Many people would like to participate in the stock market, but lack the basic knowledge of how to start. That’s where Stock Investing for Dummies comes in. Read below for a concise review of this book, and how it can help you achieve your goal: profits from the stock market. We look at its main points, strenghts, and weaknesses.
Stock Investing for Dummies Overview
This popular book is one of the well known “For Dummies” series of how-to books. As in all the “For Dummies” books, this one is no different. It assumes that the reader is no dummy, but instead desires to gain an in-depth knowledge, essentially starting from scratch with little or no knowledge at all.
Written by Paul Mladjenovic, a Certified Financial Planner and investing consultant, this book contains 24 chapters and several appendices. It can be read cover-to-cover in about a day or two. Readers can also access any chapter for specific information without too much reliance on prior chapter material.
The author then deals with the risks with stocks, exchange-traded funds, finding a broker, and comparing stock growth investing to stock dividend investing. He then proceeds with several chapters providing tips on how to pick winners, including how to analyze company documentation, and different sector and industry opportunities. The book rounds out with tax consideration, indicators of stock greatness, bear market considerations, and specialized profit-enhancing strategies. To learn more about the field, you should also check out our book review for Real Estate Investing for Dummies.
What We Learned
We learned that this is not only a resource for the beginner stock investor. It is also quite useful for stock investors at all stages of development. Without sounding too trite, Stock Investing for Dummies can be considered the Bible for stock investors. Here are a few things we found particularly interesting and helpful:
- For the amount of content, this book is a great value. It is also very affordable, you can buy it in paperback for less than $25 online.
- The book covers much more than stock investing. It relates stock investing to financial security and places stocks in the context of a balanced portfolio.
- The author’s concern for mitigating your tax burden when investing in stocks is particularly insightful.
- His coverage on what to do in bear markets is exceptional. It provides the beginner with some great information when markets decline.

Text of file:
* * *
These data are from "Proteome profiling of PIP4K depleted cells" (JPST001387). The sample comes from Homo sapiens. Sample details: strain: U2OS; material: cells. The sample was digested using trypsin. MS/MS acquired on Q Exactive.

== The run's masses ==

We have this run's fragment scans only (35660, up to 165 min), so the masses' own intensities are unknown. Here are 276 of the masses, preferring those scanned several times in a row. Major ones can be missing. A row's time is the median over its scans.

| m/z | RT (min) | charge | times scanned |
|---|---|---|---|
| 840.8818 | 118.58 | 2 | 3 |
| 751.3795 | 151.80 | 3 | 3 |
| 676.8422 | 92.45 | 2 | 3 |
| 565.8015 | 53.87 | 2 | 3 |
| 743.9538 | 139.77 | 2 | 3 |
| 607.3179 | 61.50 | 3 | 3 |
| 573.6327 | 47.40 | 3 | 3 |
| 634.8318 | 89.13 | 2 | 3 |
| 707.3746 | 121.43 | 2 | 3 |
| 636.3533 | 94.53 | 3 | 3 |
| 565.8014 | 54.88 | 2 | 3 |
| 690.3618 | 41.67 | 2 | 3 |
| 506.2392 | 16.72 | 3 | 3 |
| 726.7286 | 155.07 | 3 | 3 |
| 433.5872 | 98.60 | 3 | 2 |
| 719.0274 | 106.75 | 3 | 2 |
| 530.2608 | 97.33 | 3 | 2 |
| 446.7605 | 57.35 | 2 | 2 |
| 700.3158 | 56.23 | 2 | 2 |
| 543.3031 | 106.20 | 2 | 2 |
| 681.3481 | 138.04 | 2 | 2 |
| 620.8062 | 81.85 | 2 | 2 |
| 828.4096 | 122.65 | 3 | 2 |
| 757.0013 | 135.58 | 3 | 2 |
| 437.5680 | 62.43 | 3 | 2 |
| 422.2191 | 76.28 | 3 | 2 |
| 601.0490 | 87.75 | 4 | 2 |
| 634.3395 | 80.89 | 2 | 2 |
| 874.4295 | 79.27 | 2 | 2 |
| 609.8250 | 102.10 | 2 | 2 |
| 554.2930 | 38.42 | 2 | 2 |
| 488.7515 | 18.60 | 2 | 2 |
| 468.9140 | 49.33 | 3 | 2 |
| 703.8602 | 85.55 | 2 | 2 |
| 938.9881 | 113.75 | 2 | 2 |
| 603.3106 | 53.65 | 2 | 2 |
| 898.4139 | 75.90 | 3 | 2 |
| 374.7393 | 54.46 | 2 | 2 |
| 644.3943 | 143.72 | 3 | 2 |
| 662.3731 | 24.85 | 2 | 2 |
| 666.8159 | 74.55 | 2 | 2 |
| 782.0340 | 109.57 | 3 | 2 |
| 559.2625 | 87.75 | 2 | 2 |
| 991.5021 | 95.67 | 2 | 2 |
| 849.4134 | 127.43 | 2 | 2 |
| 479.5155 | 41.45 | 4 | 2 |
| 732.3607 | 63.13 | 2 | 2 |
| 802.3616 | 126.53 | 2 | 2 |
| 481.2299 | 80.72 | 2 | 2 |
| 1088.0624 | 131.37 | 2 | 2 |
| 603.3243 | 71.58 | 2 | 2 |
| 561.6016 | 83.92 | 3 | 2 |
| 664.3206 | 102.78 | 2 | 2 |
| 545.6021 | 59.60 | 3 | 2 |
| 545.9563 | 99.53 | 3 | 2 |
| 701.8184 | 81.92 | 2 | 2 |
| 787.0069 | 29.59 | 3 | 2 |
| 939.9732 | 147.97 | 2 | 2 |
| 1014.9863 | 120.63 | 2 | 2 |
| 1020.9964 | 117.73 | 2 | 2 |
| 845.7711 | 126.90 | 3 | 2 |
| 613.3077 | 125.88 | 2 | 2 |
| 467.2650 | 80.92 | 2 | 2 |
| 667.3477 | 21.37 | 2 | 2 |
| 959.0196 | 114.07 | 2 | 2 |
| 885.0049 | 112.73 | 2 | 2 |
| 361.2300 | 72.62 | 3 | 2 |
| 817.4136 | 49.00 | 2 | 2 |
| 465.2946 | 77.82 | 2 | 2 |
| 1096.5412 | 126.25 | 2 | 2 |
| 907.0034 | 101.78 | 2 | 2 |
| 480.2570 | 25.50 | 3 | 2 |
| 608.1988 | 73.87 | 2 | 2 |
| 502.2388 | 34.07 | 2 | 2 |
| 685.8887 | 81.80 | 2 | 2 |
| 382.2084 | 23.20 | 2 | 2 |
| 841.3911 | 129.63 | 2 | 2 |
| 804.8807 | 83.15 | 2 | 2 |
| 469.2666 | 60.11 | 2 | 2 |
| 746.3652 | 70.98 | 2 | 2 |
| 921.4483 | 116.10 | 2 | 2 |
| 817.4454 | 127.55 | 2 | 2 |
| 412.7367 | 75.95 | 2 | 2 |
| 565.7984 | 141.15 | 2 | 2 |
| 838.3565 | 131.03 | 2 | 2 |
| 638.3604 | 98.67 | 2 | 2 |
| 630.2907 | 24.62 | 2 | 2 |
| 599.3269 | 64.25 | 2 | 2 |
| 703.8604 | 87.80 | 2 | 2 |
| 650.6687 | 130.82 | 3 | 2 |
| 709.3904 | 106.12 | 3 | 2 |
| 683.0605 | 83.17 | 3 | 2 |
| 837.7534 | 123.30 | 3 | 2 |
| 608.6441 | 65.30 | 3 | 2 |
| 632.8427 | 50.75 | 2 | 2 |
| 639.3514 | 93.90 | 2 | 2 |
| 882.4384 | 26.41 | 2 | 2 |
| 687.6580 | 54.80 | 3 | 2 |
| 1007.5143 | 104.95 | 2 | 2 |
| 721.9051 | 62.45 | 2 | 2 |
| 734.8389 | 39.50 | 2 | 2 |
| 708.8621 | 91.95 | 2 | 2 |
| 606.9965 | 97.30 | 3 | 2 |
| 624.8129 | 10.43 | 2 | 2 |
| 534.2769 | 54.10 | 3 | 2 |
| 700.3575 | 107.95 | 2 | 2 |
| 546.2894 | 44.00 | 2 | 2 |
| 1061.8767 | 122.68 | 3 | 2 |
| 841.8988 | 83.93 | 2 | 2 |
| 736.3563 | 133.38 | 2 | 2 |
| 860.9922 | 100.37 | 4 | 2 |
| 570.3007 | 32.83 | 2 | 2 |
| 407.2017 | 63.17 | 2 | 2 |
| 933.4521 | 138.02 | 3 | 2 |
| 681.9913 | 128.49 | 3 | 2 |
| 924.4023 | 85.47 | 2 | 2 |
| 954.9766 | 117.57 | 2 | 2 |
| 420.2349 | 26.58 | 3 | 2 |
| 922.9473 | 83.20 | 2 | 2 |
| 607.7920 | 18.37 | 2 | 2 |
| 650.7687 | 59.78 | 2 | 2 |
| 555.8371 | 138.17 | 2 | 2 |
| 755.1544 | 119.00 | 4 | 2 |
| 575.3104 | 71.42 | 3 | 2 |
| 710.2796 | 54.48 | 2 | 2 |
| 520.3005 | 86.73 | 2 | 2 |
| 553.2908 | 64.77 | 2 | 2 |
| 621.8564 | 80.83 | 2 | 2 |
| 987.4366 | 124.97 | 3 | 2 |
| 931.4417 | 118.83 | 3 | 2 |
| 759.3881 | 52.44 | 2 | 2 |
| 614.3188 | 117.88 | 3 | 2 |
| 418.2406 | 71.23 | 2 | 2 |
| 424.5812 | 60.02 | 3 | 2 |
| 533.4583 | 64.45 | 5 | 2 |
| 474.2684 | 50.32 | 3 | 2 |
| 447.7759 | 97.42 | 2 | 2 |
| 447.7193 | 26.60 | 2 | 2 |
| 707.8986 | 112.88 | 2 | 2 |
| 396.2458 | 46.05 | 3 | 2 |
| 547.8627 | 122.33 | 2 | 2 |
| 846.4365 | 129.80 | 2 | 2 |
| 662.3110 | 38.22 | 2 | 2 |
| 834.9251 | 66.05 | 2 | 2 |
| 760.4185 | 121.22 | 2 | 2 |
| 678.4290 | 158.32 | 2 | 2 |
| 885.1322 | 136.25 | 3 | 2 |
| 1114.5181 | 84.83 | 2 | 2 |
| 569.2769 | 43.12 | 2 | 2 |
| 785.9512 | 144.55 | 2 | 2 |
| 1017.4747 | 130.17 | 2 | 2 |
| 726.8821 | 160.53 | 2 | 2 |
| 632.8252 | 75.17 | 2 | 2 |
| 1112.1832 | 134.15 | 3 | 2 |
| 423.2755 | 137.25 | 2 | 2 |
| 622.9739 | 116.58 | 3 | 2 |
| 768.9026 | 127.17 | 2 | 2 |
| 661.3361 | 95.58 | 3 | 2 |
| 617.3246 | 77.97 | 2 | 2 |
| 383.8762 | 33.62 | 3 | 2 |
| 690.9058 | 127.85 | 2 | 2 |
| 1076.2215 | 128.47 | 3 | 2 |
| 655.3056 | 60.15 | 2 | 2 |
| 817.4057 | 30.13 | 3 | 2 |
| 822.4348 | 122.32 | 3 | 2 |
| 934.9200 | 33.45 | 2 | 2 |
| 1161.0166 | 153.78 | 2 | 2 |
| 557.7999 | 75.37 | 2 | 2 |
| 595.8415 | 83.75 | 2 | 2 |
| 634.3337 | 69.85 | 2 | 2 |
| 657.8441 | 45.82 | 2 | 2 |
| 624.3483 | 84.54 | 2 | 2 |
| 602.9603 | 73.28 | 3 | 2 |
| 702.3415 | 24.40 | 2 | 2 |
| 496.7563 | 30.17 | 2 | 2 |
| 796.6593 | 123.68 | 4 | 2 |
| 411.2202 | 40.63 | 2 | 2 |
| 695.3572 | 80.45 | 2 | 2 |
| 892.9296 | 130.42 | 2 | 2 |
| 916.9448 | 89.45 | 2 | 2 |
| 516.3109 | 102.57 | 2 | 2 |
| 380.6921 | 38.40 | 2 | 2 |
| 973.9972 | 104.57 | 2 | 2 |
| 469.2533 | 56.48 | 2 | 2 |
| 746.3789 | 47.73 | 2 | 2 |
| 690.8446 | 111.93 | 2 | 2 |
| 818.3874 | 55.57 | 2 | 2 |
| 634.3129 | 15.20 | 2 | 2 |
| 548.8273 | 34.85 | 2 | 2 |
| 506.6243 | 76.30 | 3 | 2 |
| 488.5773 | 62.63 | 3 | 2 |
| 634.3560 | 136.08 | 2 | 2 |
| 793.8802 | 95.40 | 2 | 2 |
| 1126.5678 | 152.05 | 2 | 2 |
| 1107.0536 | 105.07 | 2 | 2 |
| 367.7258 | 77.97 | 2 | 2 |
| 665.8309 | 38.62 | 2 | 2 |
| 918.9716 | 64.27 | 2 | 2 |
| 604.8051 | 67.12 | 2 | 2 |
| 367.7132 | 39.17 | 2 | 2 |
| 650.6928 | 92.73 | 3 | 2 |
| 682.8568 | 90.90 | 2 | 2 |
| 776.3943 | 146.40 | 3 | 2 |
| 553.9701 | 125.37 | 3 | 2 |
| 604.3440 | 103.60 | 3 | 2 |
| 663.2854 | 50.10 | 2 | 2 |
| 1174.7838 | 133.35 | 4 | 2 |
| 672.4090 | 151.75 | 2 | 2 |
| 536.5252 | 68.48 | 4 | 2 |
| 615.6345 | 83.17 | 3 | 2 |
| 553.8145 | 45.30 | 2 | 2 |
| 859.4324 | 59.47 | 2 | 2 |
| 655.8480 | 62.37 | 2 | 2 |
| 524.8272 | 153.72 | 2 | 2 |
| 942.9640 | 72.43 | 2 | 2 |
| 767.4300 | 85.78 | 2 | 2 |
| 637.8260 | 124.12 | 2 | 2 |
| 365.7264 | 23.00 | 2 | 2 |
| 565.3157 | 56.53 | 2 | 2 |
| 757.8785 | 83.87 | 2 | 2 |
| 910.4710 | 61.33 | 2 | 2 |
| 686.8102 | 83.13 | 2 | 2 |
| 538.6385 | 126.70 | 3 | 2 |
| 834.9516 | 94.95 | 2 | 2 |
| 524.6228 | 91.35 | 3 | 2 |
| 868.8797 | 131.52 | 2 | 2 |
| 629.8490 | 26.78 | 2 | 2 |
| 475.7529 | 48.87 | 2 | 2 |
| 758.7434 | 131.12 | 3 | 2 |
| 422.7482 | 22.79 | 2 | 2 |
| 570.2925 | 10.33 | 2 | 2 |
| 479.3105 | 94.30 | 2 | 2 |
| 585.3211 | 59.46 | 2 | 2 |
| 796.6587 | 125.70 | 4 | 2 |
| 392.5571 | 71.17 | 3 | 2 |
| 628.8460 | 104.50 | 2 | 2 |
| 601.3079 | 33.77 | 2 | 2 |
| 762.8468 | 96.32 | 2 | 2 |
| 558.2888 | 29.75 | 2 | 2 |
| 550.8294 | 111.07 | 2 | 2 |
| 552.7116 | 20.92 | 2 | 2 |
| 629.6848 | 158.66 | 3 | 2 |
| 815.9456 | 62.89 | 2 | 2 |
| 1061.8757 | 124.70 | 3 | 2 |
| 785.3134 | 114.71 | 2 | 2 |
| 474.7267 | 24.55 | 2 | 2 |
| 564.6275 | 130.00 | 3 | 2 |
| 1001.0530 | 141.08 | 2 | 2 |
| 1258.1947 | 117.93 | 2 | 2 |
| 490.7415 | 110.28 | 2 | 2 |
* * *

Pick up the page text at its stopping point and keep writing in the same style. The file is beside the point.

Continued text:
- Some of the profit-enhancing strategies, for example, “covered-call writing”, are worth their weight in gold. They can really enhance your portfolio performance while reducing risk.
- The author explains basic investing lingo, leaves you with useful notes on how to analyze the stock market, and includes further links as well.
- If what you’re looking for is a book focused on long-term investing, then this is the book for you. If you want a book that focuses on short-term stock, you might need to look for a different one.
Strengths and Weaknesses
What We Liked
There are several aspects of this book that we liked. First, the sheer amount of useful material, coupled with the easy, light-hearted writing style, without fancy lingo, was fabulous, especially for the price.
Second, the author covers not only how to invest in stocks, but places this into a holistic context of the reader’s personal goals and risk appetite, as well as general national economic factors, and fiscal concerns. The book is filled with practical examples as well, so fear not, it’s not just about theory.
If you feel like this book has only just opened your appetite for learning about the stock market, you will be happy to hear that it also provides you with resources that you can use for further education. Finally, the book is peppered with bits of humor that make the reader feel at ease in this otherwise daunting subject.
What Could Have Been Done Better
Some folks might be put off by books in the “For Dummies” series. For them, the fact that this is one of “those books” might be a negative. For that reason, perhaps the author might have considered writing this book as a stand-alone volume. Hopefully, this positive review will be helpful for those with that opinion.
Additionally, although public comments about this volume are favorable, several commentators were perturbed by the author’s “conservative bias” and, in a few cases, others thought the book “too overwhelming for a beginner.” You might have to read the book at least twice if you want to get everything there is to get out of it, especially if you have no prior knowledge of stock investing.
Keep in mind that the book spends a great deal of time discussing stock picking, which is quite discredited as an investing strategy. The writing can seem redundant at times, mainly because it focuses so much on some of the basics.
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Stock Investing for Dummies by Paul Mladjenovic is really a high-level, no-nonsense guide for individuals who wish to invest and profit in the stock market. Whether you are a real beginner or think that you are a savvy stock picker, this book will be a useful addition to your investing library, one which you will refer to over and over.